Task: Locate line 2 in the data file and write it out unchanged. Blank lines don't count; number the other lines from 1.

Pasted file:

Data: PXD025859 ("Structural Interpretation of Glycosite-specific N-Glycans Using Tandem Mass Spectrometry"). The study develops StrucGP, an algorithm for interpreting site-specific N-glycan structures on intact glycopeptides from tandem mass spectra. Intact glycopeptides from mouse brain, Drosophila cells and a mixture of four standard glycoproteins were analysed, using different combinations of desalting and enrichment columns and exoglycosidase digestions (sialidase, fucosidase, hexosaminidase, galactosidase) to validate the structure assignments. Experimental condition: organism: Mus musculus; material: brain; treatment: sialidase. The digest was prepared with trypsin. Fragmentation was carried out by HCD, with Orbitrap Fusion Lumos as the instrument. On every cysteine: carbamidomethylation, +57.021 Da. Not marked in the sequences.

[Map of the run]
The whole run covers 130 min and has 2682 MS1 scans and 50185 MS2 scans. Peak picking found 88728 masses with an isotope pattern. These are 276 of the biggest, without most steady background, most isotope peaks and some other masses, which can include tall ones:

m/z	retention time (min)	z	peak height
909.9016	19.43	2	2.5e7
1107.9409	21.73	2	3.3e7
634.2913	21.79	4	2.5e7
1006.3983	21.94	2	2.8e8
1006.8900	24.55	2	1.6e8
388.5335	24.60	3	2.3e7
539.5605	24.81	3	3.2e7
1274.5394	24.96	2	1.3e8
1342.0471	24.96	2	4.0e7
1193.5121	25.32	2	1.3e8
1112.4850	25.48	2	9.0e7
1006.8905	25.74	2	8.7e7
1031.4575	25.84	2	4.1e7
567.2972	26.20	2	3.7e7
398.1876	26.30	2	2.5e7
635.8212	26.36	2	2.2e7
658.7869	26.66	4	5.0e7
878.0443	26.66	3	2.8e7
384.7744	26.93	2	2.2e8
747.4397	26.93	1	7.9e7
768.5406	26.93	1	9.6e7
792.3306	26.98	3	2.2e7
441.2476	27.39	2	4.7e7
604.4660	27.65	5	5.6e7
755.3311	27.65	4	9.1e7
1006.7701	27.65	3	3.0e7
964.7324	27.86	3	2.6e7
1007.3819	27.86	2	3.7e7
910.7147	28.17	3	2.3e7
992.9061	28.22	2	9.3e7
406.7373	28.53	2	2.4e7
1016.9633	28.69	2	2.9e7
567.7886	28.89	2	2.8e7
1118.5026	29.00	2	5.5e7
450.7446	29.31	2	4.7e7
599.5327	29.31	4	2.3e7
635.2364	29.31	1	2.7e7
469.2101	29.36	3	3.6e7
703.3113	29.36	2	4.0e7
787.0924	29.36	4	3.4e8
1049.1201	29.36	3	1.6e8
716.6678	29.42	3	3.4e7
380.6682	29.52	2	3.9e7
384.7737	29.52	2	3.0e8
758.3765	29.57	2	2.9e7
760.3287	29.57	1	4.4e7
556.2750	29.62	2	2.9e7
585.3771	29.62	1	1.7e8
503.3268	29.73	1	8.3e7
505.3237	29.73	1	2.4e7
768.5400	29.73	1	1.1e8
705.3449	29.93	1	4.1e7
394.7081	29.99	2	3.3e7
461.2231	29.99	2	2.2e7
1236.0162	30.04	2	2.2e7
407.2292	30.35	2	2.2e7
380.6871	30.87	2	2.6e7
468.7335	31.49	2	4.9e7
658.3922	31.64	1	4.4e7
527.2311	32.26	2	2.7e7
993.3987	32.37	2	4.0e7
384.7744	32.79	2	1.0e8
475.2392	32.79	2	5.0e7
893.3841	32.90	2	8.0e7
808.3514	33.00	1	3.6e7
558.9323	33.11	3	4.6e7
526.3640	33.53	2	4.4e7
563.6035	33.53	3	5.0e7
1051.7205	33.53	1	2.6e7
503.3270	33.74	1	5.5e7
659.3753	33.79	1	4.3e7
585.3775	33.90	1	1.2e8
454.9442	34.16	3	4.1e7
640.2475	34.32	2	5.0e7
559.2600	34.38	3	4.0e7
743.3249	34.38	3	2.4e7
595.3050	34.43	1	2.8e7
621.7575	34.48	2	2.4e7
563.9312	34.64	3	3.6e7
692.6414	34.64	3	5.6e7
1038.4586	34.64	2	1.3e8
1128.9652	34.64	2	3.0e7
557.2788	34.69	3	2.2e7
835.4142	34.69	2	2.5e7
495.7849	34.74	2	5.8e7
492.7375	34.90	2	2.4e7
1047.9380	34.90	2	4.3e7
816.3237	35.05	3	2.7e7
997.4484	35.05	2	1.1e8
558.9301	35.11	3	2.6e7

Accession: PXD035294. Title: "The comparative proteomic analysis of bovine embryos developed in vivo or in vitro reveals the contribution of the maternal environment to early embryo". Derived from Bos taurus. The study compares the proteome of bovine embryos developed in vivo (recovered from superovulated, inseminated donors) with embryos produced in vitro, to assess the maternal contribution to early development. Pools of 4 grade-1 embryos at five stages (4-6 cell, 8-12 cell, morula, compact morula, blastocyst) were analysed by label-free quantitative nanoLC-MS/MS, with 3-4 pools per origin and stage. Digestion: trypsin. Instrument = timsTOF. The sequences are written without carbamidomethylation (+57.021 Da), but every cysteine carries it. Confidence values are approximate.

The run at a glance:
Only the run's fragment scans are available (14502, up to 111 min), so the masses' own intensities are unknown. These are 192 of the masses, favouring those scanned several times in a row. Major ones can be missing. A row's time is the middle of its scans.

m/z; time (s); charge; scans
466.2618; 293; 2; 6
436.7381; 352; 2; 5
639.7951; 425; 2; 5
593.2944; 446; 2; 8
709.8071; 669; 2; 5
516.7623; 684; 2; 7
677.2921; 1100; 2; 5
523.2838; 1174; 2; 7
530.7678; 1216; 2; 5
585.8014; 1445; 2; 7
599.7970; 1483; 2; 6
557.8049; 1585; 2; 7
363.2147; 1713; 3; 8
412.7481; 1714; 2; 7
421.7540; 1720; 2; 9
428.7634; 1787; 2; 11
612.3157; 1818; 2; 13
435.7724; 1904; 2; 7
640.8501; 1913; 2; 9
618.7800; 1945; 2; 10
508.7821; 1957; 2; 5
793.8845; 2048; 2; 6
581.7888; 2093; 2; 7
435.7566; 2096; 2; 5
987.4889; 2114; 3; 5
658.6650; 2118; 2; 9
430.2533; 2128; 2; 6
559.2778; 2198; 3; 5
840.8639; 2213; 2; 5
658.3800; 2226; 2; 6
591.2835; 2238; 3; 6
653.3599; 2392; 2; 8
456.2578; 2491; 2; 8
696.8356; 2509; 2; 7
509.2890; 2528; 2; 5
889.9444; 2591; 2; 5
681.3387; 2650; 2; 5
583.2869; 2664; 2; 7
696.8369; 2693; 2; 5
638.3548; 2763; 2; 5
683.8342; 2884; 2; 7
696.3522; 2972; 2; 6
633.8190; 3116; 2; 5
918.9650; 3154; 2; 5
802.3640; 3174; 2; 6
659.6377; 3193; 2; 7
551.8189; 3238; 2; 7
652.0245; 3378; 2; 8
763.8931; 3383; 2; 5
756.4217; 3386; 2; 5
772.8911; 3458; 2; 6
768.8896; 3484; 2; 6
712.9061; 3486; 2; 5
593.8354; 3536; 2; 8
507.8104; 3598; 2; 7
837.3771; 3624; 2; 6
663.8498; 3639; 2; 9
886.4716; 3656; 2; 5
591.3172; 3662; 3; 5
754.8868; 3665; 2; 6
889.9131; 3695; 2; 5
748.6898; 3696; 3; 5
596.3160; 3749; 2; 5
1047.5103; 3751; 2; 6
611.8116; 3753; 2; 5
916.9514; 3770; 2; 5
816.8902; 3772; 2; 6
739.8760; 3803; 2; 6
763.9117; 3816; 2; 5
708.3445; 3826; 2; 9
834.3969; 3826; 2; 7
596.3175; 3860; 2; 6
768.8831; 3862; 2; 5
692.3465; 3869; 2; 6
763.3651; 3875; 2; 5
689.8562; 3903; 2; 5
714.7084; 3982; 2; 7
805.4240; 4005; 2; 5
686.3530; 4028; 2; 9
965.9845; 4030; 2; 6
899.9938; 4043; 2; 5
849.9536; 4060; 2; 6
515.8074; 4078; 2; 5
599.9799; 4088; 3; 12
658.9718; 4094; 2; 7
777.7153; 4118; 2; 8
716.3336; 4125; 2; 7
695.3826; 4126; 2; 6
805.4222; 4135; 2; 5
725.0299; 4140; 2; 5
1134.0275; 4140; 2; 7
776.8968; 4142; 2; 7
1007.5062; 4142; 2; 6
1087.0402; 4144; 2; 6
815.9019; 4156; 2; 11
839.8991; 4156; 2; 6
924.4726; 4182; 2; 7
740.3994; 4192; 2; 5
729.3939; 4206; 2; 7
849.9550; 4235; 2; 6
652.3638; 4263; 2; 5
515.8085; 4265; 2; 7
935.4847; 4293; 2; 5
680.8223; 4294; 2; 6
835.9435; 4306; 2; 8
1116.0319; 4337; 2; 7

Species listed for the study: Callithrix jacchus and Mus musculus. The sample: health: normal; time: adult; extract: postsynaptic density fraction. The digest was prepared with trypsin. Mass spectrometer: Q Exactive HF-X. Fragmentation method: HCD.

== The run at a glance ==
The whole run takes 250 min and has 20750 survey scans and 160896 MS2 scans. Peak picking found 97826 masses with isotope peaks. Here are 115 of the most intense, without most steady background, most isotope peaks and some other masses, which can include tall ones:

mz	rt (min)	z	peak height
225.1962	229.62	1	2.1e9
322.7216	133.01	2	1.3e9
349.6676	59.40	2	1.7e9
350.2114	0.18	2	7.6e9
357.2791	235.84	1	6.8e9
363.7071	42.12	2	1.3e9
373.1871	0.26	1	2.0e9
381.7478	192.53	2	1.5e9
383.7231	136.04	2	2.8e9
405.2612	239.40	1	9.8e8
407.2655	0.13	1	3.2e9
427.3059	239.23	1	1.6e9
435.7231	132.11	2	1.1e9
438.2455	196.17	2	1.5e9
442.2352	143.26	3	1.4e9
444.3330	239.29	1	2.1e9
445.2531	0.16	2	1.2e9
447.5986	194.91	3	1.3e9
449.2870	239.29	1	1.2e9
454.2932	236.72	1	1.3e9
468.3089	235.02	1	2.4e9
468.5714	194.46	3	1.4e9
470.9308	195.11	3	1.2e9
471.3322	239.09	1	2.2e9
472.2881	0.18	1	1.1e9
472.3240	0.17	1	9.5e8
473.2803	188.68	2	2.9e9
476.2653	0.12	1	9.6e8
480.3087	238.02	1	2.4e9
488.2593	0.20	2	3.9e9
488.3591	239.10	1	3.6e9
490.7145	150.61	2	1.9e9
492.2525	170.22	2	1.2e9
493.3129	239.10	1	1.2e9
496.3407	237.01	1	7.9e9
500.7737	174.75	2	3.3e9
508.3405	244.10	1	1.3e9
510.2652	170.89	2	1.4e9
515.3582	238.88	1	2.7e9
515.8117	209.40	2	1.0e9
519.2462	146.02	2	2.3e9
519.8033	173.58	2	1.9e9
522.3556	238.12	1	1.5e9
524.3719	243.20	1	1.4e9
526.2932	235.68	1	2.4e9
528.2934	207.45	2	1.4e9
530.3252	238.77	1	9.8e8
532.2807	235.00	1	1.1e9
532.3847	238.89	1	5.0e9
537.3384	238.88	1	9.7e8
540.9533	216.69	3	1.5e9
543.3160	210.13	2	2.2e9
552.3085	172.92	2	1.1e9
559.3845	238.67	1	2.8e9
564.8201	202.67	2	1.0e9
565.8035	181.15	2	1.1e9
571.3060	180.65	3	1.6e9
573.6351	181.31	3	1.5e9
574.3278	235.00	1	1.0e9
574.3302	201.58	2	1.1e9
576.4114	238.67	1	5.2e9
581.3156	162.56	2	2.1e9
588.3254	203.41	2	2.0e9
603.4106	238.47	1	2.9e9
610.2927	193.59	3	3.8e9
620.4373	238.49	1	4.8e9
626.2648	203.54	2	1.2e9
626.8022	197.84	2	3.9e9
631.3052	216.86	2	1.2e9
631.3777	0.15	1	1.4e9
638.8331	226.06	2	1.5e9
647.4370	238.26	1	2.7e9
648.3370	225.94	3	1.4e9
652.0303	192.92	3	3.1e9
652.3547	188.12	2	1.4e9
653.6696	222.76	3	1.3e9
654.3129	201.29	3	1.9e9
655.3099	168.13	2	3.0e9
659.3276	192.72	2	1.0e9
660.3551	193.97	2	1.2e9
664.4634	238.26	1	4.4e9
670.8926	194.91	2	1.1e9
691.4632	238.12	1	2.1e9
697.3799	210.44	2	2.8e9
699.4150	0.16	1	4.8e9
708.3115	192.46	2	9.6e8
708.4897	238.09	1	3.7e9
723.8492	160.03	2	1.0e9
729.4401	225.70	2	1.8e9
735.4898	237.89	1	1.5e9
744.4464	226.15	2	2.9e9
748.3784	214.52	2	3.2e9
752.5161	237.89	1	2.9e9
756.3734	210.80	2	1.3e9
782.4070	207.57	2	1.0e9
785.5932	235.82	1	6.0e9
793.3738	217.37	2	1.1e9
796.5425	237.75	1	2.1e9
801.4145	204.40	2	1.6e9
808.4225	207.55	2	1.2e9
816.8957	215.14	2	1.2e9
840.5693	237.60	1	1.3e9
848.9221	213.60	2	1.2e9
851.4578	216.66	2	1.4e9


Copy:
[Map of the run]